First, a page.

Psalm 80

Submitted by admin on Sun, 2007-09-30 09:24.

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The Hebrew expression natsách (preceded by the preposition “to”) is commonly thought to signify “to the musical director” or “leader.” In the Septuagint, the rendering is “to the end.” An ancient Latin translation of the Hebrew Psalter reads victori (“to the victor”), probably because of linking the Hebrew expression to a root meaning “to defeat.” This suggests that considerable uncertainty exists about the significance of natsách.

The meaning of the Hebrew designation “lilies” is not known. In the Septuagint, the rendering for this term is a form of the verb alloióo, basically meaning “to change.” The Hebrew word ‘edúth means “testimony.” A number of translators have interpretively rendered the two Hebrew words for “lilies” and “testimony” as part of the title for a musical composition (“To the tune ‘Lilies of the Agreement’” [CEV]; “To the tune of ‘The Lilies of the Covenant’” [NIV]; “Tune: ‘The decrees are lilies’” [NJB]). Others have left the word for “lilies” and “testimony” or the term for “testimony” in transliterated form (shoshannim, eduth [Tanakh (JPS, 1985 edition)]; “according to ‘Lilies.’ Eduth” [NAB]). The Septuagint rendering can be understood to link the word martyrion (testimony) to Asaph (“a testimony for Asaph” [Brenton]), and this linkage is also found in a number of English translations of the Hebrew text (“a testimony of Asaph” [HCSB; NKJV; Young]).

The contents of the psalm indicate that Asaph, the prominent Levite musician during David’s reign, could not have been associated with the writing of this composition. (1 Chronicles 15:19; 25:1, 2; 2 Chronicles 29:30; 35:15) Possibly “Asaph” is to be understood as meaning a later descendant or a member of his house.

Rahlfs’ printed text of the Septuagint includes the words “concerning the Assyrian,” but they are missing in fourth-century Codex Sinaiticus. The reference to the “Assyrian” would provide a basis for concluding that it reflects developments in the time of King Hezekiah. During the sixth year of his reign, the Assyrians conquered Samaria, bringing an end to the northern kingdom of Israel. (2 Kings 18:9-11) Later, in the 14th year of Hezekiah’s rule, the Assyrian monarch Sennacherib invaded the kingdom of Judah, and his forces caused widespread devastation. (2 Kings 18:13) According to an Assyrian inscription known as the “Sennacherib Prism,” he “laid siege to 46 of [Hezekiah’s] strong cities.” (Ancient Near Eastern Texts, edited by J. B. Pritchard).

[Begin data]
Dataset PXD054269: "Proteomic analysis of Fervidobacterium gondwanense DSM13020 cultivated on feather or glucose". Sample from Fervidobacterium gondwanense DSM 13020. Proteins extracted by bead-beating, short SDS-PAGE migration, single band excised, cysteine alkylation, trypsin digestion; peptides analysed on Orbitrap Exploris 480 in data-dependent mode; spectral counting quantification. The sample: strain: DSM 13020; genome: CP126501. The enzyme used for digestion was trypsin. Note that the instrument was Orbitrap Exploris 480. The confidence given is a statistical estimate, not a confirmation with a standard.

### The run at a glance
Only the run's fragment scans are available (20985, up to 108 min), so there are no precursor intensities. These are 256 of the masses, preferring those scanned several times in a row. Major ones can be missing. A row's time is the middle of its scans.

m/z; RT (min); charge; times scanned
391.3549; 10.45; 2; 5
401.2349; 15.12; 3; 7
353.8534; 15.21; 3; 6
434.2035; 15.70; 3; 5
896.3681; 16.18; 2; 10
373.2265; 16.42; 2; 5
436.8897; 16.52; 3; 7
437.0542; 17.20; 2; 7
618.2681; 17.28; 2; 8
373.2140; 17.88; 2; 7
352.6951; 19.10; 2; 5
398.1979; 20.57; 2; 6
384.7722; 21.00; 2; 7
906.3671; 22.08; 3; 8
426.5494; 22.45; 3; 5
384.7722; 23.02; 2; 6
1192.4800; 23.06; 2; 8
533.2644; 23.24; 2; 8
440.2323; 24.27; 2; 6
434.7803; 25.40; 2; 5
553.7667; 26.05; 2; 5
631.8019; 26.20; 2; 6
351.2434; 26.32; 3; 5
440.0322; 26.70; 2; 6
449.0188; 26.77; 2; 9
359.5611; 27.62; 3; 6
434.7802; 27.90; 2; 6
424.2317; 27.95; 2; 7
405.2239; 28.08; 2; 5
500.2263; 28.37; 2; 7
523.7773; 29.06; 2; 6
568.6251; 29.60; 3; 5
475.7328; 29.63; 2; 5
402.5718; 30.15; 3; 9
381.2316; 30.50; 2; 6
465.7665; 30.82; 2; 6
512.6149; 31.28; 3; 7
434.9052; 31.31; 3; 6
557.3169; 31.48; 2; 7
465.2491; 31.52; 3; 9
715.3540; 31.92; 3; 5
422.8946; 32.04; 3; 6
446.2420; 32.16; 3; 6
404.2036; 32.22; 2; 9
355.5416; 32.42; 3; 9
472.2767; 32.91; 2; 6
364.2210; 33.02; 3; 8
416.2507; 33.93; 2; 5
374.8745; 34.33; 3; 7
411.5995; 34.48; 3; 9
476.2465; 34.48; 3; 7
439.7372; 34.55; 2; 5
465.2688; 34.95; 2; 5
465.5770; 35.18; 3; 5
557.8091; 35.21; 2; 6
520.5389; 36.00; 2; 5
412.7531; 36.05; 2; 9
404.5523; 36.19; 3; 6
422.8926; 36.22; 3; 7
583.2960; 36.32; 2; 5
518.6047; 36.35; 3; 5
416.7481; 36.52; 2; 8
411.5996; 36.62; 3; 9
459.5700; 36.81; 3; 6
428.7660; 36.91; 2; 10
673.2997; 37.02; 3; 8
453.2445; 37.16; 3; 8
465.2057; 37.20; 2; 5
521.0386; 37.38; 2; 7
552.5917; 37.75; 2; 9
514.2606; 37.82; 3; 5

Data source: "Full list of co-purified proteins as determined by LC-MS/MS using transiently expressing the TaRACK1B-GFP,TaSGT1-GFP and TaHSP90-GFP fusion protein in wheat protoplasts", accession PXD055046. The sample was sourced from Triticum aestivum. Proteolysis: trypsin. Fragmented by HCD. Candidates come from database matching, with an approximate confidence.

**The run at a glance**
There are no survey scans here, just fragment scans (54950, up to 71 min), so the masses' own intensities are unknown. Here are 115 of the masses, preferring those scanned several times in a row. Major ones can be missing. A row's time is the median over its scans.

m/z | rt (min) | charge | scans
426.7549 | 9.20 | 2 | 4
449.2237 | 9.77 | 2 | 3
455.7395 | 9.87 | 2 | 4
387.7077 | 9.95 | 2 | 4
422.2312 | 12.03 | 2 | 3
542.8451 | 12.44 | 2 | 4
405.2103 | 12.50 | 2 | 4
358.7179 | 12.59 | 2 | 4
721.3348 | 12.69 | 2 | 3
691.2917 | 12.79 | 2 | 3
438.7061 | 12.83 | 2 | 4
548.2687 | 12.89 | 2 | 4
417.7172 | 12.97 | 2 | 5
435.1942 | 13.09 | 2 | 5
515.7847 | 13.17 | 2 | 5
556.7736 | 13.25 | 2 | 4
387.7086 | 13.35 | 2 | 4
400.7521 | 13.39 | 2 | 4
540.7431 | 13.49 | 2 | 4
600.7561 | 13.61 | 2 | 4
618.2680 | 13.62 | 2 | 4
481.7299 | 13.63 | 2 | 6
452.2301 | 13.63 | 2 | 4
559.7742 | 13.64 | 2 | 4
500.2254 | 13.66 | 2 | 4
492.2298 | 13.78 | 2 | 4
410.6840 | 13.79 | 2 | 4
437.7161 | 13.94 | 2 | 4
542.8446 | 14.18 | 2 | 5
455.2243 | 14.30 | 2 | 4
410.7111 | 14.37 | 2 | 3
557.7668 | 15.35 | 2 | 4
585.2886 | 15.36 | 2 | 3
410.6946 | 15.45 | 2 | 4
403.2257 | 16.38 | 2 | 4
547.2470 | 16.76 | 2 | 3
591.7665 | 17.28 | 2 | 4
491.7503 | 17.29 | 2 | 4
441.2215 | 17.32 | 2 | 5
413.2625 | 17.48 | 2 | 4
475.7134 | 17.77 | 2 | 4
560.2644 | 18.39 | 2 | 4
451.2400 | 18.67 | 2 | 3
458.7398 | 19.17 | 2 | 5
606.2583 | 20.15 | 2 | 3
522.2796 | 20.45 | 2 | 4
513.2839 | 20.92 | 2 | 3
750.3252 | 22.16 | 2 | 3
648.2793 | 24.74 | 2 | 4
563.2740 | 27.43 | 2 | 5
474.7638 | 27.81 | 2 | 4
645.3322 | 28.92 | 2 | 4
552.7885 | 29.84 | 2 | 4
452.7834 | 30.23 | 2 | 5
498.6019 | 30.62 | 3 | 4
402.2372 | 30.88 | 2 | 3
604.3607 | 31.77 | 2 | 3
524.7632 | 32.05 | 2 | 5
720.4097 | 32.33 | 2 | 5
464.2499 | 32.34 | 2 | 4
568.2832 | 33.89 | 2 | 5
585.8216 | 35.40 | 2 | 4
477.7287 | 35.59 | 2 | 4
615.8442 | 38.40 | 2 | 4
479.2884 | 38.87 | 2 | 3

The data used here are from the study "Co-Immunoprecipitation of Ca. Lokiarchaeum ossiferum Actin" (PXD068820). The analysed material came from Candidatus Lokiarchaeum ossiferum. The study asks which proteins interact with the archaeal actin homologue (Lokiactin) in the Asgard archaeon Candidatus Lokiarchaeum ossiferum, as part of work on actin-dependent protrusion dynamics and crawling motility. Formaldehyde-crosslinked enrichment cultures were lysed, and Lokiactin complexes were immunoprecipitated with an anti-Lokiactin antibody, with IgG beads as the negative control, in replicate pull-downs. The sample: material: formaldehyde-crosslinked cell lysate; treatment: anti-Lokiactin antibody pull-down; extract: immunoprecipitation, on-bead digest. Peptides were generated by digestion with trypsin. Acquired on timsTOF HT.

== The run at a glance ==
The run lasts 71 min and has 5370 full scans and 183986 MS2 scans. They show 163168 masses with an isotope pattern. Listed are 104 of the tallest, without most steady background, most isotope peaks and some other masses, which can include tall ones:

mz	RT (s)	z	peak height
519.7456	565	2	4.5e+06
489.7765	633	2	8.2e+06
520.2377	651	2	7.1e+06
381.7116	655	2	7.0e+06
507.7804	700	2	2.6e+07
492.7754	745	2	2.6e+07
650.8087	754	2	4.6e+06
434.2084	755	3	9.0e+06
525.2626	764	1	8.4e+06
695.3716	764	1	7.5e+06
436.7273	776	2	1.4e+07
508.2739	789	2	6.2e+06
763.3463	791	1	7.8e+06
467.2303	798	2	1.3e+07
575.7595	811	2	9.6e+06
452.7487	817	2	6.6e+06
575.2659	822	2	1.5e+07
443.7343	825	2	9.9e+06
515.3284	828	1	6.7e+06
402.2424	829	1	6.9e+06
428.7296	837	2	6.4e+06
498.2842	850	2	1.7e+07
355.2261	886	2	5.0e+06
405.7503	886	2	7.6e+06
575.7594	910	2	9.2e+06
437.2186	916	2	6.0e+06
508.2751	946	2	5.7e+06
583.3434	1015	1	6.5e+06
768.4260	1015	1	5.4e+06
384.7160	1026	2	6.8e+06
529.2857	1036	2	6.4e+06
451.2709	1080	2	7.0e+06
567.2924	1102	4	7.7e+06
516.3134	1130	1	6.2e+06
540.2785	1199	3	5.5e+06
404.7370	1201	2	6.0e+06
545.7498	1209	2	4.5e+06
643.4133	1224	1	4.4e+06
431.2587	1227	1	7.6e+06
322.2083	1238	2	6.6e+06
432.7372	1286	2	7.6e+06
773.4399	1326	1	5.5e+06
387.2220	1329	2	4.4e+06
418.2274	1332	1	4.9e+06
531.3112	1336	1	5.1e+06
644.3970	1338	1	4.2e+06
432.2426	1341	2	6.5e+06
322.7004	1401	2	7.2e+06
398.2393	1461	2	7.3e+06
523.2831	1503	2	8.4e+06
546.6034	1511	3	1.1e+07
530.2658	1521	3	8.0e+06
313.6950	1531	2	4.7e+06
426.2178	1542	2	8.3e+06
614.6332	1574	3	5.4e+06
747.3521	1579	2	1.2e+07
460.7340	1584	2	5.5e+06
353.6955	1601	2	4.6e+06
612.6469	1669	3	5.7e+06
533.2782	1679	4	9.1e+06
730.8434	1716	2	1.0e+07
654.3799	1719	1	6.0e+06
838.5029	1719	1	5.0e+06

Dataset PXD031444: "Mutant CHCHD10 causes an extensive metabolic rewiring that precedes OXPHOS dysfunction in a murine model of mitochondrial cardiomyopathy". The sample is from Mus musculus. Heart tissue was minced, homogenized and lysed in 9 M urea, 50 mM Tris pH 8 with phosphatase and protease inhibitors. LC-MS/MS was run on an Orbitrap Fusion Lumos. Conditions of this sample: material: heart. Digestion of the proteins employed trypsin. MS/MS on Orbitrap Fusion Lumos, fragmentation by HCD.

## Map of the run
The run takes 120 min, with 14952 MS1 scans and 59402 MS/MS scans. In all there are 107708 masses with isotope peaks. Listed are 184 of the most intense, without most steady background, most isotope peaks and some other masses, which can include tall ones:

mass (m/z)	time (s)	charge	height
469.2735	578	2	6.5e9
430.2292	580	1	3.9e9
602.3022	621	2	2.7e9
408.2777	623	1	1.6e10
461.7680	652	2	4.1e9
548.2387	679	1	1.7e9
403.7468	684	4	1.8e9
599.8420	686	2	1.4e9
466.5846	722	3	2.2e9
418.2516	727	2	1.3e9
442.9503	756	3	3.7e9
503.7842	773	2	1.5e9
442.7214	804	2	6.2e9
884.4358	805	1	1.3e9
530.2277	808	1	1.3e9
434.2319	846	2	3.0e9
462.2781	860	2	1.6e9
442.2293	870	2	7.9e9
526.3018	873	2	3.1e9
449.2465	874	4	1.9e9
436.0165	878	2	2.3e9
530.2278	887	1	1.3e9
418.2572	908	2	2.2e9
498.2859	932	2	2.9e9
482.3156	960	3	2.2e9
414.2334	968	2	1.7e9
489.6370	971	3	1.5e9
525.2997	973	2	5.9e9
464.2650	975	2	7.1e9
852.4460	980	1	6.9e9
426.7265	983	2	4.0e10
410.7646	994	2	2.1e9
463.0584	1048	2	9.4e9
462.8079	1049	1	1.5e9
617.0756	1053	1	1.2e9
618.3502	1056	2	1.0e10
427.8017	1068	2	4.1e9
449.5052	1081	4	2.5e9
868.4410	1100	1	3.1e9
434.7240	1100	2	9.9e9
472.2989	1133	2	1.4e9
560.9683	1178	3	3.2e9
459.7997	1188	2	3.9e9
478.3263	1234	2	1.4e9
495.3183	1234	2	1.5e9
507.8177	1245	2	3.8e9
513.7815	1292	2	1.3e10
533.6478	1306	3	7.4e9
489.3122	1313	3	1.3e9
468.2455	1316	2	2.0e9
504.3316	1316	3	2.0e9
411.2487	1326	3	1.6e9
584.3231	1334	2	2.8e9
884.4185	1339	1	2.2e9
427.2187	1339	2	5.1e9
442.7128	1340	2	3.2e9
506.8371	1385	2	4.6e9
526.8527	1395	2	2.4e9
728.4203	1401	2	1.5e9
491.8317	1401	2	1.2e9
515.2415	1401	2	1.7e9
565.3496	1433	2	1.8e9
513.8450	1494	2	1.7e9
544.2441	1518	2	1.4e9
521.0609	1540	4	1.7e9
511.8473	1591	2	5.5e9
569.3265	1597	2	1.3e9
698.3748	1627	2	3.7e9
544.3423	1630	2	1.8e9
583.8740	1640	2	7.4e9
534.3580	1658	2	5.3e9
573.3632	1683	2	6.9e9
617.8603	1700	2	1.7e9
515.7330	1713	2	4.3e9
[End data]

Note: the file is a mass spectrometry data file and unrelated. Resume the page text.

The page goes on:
The effects of Assyrian aggression and Hezekiah’s efforts to eradicate idolatry from his realm would fit the psalmist’s words. The psalm provides a picture of devastation and includes the confident assurance that the people would call upon God’s name upon experiencing deliverance (verse 18[19]).


As the “Shepherd of Israel,” YHWH is the one to whom his people looked for guidance, care, and protection. The psalmist prayed that the Most High would “give ear” to them or heed the cry for help in their then-existing distress. YHWH, the great Shepherd, led “Joseph” like a flock, caring for the nation of Israel. It appears that, in this case, Joseph represents the entire nation, and this may be because of his role in preserving the family in Egypt during the time of famine and also afterward. (Genesis 47:12; 50:20, 21)